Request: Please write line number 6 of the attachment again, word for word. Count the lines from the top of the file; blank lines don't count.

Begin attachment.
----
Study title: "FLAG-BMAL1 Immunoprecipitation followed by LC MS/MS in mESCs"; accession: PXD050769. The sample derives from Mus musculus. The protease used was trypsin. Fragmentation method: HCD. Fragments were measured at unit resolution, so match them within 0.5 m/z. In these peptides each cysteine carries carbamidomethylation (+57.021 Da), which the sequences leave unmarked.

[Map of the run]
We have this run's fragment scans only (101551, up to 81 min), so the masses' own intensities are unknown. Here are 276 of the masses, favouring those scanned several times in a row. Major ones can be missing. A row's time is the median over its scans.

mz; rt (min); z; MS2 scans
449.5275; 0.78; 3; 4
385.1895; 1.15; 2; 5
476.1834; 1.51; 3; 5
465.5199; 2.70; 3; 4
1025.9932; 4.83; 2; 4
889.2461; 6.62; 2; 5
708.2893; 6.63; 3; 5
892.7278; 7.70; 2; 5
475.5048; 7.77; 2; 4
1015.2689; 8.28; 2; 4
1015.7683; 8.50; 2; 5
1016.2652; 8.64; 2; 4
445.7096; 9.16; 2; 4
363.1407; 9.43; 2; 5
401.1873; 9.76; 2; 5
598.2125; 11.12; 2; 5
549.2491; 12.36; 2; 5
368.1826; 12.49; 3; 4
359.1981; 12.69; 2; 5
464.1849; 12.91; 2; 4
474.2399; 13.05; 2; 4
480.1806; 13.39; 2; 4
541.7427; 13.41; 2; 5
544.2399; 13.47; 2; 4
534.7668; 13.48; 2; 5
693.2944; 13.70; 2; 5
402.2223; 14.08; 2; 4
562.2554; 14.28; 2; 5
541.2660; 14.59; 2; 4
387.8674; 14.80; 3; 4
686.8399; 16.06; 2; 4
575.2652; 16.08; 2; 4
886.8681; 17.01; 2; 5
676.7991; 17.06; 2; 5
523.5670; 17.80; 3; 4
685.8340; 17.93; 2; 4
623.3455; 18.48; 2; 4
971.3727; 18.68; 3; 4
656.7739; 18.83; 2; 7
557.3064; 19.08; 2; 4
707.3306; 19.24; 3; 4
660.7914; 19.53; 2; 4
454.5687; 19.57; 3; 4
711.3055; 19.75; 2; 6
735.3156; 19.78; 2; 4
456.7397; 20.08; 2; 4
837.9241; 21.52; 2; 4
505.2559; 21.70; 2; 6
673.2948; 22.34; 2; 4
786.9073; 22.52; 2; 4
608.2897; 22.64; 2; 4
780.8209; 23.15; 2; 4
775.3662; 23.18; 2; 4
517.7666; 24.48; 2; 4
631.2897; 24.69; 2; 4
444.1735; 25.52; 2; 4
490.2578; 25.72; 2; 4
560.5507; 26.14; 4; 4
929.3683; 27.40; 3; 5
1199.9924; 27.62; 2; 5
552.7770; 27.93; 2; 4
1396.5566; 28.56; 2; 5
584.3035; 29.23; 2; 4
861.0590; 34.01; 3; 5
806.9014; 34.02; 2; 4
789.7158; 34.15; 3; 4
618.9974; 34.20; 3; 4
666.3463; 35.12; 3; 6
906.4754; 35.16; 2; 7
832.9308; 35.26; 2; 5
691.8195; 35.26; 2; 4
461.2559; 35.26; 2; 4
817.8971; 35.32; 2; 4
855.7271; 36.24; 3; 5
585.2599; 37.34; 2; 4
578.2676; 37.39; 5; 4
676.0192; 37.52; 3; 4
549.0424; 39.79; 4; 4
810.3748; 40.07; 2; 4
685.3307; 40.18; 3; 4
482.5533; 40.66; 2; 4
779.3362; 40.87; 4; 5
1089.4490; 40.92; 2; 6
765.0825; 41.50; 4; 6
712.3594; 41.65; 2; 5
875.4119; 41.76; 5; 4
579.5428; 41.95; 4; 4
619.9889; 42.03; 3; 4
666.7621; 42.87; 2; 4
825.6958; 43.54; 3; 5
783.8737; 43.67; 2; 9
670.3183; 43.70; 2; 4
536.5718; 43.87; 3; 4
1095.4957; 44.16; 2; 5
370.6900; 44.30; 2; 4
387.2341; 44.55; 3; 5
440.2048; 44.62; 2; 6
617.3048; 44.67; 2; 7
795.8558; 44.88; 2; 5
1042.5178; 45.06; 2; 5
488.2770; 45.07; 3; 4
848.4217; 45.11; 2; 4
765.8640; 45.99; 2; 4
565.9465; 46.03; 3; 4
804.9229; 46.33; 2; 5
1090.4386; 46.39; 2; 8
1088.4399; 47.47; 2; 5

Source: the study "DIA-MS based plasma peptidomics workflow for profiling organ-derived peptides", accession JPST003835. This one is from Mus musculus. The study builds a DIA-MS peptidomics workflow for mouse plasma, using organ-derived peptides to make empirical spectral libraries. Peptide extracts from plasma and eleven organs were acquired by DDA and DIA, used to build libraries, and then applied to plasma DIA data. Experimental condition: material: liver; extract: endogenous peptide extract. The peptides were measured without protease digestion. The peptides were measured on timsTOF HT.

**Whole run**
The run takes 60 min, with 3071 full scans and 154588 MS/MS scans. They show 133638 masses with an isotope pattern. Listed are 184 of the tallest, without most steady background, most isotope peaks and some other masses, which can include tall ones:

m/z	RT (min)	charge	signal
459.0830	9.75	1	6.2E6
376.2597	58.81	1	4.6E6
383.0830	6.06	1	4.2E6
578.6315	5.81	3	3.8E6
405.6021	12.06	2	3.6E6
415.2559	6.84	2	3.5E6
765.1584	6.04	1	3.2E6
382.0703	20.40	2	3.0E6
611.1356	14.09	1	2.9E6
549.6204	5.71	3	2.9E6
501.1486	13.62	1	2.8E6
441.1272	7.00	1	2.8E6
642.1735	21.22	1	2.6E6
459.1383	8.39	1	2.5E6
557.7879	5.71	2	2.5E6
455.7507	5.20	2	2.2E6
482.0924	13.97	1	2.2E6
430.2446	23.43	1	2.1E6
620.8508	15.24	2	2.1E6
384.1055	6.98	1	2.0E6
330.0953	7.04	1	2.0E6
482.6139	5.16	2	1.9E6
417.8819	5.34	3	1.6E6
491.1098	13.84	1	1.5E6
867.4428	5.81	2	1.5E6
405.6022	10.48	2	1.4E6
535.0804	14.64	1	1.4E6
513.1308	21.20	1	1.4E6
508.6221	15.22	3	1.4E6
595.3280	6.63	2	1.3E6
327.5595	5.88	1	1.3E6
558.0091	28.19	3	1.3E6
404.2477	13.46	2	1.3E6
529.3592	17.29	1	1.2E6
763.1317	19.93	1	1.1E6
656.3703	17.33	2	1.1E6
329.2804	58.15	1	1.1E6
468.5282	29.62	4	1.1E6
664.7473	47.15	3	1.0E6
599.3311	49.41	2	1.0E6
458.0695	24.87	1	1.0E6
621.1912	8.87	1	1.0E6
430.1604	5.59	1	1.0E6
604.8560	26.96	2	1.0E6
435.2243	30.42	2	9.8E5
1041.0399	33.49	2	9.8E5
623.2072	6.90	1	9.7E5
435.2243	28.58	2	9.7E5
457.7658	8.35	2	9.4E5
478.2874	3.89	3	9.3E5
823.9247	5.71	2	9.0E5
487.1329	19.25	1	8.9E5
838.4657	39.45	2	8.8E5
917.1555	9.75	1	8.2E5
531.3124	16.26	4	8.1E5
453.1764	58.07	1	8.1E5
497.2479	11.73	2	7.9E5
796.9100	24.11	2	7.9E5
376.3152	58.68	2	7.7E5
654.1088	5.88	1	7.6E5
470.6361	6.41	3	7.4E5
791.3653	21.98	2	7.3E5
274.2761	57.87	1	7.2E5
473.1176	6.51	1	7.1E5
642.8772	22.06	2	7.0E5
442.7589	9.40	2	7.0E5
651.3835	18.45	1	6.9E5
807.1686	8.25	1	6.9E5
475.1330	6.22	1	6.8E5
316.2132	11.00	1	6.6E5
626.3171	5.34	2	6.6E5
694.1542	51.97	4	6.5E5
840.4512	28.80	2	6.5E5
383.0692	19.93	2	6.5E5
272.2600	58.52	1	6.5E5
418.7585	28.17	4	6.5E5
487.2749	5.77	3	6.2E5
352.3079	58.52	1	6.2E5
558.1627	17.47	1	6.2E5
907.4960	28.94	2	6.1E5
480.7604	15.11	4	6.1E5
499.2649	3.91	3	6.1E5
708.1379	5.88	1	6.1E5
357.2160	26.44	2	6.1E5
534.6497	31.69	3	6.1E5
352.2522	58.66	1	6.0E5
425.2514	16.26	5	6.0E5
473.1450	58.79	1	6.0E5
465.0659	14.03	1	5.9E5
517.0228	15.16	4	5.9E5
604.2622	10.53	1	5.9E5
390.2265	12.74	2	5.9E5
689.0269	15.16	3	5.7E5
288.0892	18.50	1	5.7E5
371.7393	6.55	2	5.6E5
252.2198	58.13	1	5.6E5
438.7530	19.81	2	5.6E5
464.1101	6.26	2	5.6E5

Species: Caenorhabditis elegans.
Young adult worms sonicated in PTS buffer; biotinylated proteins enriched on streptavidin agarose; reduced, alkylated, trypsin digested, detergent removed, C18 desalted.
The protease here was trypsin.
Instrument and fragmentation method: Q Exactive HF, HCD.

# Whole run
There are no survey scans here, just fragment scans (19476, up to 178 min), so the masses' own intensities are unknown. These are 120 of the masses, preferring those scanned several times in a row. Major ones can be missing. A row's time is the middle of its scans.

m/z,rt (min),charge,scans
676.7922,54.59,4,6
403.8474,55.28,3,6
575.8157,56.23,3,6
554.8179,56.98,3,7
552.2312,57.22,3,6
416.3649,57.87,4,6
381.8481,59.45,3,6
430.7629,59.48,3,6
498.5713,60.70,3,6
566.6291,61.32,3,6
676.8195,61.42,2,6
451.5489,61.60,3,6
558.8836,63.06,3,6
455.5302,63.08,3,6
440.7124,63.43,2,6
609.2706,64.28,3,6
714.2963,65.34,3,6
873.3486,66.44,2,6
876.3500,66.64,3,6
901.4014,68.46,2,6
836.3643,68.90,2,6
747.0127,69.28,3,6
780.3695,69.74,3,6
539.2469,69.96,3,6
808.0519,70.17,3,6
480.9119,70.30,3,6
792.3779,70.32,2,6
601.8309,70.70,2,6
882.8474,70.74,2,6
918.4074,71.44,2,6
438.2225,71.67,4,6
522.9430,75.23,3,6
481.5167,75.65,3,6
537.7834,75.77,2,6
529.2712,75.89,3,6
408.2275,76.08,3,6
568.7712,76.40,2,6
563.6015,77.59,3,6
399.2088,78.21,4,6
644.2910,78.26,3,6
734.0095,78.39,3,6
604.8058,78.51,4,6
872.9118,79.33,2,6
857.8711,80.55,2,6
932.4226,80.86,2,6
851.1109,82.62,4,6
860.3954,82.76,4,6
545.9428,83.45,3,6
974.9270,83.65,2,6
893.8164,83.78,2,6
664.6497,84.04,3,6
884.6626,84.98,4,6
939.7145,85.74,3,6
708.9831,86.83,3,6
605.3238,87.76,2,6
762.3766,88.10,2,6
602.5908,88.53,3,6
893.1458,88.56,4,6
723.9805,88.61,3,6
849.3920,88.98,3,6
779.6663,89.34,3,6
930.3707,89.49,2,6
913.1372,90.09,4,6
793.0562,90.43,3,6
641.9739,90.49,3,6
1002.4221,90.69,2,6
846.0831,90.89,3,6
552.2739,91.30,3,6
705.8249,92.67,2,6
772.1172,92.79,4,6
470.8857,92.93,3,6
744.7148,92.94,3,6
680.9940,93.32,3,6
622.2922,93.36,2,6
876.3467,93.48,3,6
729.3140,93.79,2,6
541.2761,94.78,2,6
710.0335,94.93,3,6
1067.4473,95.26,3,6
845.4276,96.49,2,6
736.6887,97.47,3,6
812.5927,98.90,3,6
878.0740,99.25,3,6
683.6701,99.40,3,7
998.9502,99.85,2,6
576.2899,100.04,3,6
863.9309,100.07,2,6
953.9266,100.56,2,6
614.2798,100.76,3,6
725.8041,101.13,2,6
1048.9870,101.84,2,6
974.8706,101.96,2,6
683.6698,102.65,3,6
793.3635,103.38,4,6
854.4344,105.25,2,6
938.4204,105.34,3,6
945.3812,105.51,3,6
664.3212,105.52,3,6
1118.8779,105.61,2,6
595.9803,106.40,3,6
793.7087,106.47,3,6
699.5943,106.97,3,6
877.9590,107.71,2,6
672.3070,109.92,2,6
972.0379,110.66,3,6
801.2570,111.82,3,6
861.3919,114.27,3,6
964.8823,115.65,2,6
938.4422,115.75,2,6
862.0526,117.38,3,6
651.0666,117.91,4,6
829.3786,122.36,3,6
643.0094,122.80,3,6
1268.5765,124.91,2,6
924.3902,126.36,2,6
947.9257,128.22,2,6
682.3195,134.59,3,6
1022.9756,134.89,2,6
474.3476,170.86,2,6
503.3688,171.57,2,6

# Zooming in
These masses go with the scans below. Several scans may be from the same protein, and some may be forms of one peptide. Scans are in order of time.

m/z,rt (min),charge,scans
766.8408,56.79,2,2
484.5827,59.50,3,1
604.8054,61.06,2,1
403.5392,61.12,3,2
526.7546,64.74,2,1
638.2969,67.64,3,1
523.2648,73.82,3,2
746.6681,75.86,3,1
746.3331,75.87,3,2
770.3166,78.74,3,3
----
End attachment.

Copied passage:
385.1895; 1.15; 2; 5